Magdaleno’s first loss came in April of 2013 when he lost a split decision to Ramon Martinez in Macao. Diego thought he won the fight, but only one of the judges concurred. At stake was Martinez’s WBO 130-pound world title. His second world title opportunity came against WBO lightweight champ Terry Flanagan on Flanagan’s turf in Manchester, England. That didn’t go well.

“When I got in the ring, it felt like there was sand under my shoes,” said Diego. “My right foot was sliding underneath me. I overcompensated and that caused me trouble.” Magdaleno loaded up on his punches, a fatal mistake, and was knocked out in the second round.

Top Rank dropped Magdaleno after that fight but would eventually bring him back to fight their rising star Teofimo Lopez. His fight with Austin Dulay was his first fight back after his loss to Lopez (TKO by 7) and his first with new trainer Bones Adams (pictured on the left) in his corner.

Mag

Isaac Cruz poses a different threat than Dulay partly because Cruz, who stands only 5’4 ½”, is a lot shorter. But Magdaleno is confident the result will be the same.

“His style is attack, attack, attack; it’s one-dimensional,” says Diego. “I have been in there and done things that this kid has never seen. I am a big step up for him.”

Unlike many prizefighters, Diego Magdaleno knows where he is heading after his career is finished; he is already a licensed real estate salesman with one listing to his credit. He’s bi-lingual despite having spent only three months living in Mexico, that as a first-grader, and his linguistic versatility will come in handy in his second career. “I know just enough Spanish to get by,” he says, but having heard him speak in his parents’ native tongue we can attest that he’s being much too modest.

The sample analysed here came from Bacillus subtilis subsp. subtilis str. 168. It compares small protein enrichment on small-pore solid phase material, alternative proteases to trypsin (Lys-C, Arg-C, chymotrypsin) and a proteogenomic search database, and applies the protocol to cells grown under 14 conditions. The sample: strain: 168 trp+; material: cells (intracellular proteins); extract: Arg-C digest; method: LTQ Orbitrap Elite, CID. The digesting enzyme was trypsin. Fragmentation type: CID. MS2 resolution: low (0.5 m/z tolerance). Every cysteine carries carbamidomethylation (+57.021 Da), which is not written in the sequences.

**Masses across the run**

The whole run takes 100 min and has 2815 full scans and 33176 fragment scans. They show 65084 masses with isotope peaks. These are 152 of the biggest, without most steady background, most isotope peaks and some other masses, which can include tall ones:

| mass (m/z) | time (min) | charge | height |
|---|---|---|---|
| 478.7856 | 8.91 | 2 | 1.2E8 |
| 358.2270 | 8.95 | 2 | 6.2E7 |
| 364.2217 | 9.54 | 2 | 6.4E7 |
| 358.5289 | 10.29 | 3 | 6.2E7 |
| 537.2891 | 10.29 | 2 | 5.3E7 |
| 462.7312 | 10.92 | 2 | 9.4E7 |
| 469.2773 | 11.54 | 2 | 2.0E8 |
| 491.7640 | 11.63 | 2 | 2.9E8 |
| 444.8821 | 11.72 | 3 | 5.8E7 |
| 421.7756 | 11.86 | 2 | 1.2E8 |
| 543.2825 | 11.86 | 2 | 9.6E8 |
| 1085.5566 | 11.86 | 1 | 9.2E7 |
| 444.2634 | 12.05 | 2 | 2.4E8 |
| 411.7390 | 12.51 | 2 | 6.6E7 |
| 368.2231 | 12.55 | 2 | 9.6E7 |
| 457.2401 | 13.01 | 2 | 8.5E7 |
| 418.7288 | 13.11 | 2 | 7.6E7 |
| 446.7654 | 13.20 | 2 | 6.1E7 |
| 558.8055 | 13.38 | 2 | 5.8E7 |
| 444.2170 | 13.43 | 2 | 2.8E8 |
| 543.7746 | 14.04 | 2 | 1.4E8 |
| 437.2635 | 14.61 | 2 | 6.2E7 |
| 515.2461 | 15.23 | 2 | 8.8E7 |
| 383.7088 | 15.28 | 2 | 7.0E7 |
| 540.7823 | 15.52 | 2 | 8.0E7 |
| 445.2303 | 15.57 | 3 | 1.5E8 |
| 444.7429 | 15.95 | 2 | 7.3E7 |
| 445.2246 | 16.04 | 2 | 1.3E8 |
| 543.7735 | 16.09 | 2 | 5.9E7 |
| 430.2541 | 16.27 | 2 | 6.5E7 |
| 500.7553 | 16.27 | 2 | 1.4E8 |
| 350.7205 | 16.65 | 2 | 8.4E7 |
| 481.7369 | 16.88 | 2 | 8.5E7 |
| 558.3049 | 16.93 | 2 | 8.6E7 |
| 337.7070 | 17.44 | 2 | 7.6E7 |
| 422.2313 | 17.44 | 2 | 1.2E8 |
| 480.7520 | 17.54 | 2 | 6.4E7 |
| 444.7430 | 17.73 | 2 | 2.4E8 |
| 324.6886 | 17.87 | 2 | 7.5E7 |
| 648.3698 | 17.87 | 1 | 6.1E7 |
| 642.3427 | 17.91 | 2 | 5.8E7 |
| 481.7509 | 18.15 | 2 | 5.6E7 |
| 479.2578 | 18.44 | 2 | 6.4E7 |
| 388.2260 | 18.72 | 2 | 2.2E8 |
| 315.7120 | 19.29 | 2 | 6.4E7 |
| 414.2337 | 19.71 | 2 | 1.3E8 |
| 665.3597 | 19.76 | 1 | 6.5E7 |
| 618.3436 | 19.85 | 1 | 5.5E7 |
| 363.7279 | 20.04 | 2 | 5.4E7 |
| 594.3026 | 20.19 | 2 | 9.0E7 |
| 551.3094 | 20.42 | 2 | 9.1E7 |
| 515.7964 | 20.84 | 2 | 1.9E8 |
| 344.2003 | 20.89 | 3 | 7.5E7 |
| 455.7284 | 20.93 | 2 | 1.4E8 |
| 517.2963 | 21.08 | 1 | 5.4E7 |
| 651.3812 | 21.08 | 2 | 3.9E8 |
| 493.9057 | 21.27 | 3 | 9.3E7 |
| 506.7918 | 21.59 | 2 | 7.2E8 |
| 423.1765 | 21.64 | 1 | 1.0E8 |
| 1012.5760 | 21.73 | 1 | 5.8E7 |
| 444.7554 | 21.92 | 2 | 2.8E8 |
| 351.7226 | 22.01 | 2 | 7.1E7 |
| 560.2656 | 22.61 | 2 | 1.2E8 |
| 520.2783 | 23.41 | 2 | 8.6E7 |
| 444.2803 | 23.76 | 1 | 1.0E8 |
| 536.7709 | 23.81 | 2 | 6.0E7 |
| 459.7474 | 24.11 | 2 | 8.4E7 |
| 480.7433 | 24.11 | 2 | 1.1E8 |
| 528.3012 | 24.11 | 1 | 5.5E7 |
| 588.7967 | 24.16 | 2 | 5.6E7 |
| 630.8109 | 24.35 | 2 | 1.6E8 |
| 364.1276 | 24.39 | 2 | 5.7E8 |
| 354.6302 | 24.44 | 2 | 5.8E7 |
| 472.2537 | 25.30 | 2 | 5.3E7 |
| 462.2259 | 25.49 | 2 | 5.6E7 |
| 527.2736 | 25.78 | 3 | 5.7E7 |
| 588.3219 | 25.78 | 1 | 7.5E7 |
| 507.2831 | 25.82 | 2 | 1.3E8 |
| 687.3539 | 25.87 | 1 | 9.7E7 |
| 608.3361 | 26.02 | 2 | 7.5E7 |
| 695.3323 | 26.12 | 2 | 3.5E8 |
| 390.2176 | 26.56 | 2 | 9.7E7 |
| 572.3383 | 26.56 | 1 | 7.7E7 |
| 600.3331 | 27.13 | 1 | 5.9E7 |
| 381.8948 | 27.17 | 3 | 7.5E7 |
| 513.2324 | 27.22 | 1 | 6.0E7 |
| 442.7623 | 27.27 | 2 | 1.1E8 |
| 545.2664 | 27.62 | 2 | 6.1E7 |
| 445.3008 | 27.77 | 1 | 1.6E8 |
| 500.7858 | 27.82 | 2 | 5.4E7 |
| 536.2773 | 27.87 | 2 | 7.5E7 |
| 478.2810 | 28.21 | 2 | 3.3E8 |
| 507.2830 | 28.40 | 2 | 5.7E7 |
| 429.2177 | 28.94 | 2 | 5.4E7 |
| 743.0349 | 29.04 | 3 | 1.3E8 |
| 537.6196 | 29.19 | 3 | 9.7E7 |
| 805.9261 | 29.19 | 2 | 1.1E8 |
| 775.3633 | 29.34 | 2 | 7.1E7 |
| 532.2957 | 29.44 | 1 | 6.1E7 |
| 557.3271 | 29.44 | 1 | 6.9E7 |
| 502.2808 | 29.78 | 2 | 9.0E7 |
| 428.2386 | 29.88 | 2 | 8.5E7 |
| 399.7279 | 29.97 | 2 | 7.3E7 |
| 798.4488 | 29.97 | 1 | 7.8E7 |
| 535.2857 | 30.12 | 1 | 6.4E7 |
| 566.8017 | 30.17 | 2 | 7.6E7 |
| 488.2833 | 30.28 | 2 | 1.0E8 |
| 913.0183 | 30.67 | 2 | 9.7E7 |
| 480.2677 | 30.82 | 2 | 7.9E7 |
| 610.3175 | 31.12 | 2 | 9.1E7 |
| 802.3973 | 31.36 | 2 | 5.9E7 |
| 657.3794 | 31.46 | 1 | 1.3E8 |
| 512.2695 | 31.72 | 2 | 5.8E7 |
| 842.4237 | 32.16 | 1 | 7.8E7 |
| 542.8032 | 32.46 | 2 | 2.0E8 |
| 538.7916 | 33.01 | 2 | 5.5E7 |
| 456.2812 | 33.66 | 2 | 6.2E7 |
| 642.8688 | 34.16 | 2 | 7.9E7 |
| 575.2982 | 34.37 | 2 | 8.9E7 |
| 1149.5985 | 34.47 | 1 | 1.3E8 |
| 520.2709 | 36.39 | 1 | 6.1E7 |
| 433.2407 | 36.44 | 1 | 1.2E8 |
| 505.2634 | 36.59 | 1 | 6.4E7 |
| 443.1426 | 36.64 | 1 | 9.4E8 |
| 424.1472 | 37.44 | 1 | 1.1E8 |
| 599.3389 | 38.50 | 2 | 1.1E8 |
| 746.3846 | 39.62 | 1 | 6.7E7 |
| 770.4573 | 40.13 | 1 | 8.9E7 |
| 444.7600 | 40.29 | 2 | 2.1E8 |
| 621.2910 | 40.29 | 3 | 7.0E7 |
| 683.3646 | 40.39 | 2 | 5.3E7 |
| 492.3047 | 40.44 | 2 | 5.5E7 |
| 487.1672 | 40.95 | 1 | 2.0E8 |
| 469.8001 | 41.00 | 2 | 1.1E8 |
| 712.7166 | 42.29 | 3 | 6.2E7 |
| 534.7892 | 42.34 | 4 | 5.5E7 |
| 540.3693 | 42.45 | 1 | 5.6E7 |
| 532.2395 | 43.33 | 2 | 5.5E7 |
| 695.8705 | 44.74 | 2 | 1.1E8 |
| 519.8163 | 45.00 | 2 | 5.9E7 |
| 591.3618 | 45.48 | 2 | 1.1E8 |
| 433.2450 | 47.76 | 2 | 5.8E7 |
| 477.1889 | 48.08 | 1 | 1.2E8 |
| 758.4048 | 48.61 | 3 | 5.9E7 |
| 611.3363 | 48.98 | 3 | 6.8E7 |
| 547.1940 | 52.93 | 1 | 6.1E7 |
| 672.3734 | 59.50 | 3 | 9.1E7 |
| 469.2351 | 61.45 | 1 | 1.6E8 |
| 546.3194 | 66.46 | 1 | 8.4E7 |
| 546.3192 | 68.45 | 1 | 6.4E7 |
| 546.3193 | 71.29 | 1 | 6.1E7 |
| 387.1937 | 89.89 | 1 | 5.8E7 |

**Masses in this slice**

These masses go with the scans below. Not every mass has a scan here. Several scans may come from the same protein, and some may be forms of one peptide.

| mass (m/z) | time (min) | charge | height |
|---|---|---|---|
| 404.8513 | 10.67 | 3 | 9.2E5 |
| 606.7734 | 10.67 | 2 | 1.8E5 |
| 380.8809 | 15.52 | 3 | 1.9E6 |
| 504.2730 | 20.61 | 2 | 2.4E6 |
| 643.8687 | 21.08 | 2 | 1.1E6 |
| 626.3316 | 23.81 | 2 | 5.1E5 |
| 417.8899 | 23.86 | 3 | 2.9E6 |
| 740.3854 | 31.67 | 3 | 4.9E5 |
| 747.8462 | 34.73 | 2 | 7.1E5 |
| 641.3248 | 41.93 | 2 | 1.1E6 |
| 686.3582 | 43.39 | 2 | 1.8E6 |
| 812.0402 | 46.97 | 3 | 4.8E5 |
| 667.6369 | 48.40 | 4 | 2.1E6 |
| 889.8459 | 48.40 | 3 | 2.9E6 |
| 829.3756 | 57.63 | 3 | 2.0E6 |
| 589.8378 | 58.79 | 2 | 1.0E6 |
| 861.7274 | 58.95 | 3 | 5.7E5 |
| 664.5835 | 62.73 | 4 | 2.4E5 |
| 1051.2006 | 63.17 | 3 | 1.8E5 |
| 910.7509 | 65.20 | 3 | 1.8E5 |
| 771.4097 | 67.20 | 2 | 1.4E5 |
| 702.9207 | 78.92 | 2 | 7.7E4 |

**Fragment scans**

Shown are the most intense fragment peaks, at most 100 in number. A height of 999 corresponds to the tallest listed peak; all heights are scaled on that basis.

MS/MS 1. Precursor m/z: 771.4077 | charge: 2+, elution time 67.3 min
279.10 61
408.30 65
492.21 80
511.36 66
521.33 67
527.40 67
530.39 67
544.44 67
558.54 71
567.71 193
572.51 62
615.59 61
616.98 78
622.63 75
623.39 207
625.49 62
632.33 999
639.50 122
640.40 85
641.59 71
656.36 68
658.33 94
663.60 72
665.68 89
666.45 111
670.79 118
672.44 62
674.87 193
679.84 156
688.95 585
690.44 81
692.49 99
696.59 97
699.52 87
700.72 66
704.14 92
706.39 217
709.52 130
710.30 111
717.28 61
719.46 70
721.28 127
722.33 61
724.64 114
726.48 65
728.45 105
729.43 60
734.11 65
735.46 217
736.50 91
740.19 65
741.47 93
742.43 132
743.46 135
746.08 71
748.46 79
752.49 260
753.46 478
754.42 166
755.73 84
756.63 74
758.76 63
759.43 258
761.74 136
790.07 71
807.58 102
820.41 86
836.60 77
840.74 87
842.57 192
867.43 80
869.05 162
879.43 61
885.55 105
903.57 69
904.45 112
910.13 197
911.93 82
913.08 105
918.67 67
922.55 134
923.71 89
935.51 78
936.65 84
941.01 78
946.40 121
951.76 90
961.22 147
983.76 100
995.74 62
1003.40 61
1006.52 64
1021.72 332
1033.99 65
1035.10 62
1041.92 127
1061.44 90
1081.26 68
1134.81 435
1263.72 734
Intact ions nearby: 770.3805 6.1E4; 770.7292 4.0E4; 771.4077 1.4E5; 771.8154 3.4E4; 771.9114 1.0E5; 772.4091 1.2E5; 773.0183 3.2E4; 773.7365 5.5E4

For the time being, however, Diego isn’t looking past Saturday night. Magdaleno vs. Cruz is expected to go first on the four-fight PPV portion of the card which kicks off at 9:00 p.m. ET/6:00 p.m. PT.

Magdaleno/Dulay photo credit: Stephanie Trapp

Check out more boxing news on video at the Boxing Channel 

To comment on this story in the Fight Forum CLICK HERE

Continue Reading

Featured Articles

Will Leo Santa Cruz’s High Volume Punching Stymie Big Hitter ‘Tank’ Davis?

Bernard Fernandez

Published

on

Will-Leo-Santa-Cruz's-High-Volume-Punching-Stymie-Big-Hitter-Tank-Davis?

WBA “super” 130-pound champion Gervonta “Tank” Davis, short (5’5½”), short-armed (a 67½-inch reach) and powerful, has been described by some as a miniature Mike Tyson, which seems reasonable for an undefeated fighter who has won all but one of his 23 professional bouts inside the distance, more than a few of those knockouts of the spectacular variety. And if Davis’ comparisons to “Iron Mike” weren’t enough to stamp him as an emerging superstar, there is also the fact that he is a protégé of Floyd Mayweather Jr., the vainglorious owner of a 50-0 record and distinction as the richest prizefighter ever to lace up a pair of padded gloves. “Money” bills himself as TBE, “The Best Ever,” and he goes so far as to suggest that the big-hitting southpaw from Baltimore for whom he has such high hopes might someday approach his status as a cash-cow and true icon of the ring.

“The ultimate goal is to get him to surpass me,” the 43-year-old and ostensibly retired Mayweather said of the financial and fistic potential of Davis, who turns 26 on Nov. 7 and arguably is in the early stages of his prime. “I’ve been his age. Where he’s trying to go to, and what he’s trying to accomplish, I’ve already accomplished.”

Although Davis has appeared on the undercard of two Pay-Per-View shows headlined by his famous and fabulously wealthy mentor, both he and Mayweather consider his watershed Halloween night confrontation with WBA “super” featherweight titlist Leo Santa Cruz (37-1-1, 19 KOs), in San Antonio’s Alamodome, as Tank’s real coming-out party. It is, after all, Davis’ first time atop his own Showtime PPV event, perhaps the first of several such marquee appearances if the level of public interest in him continues to spike. Ascending to PPV status is a rite of passage both men consider to be a significant key to all the boxing kingdom has to offer, an exclusive club to which many aspire but only a chosen few are allowed to join. The tariff to boxing fans is a $74.95 subscription fee.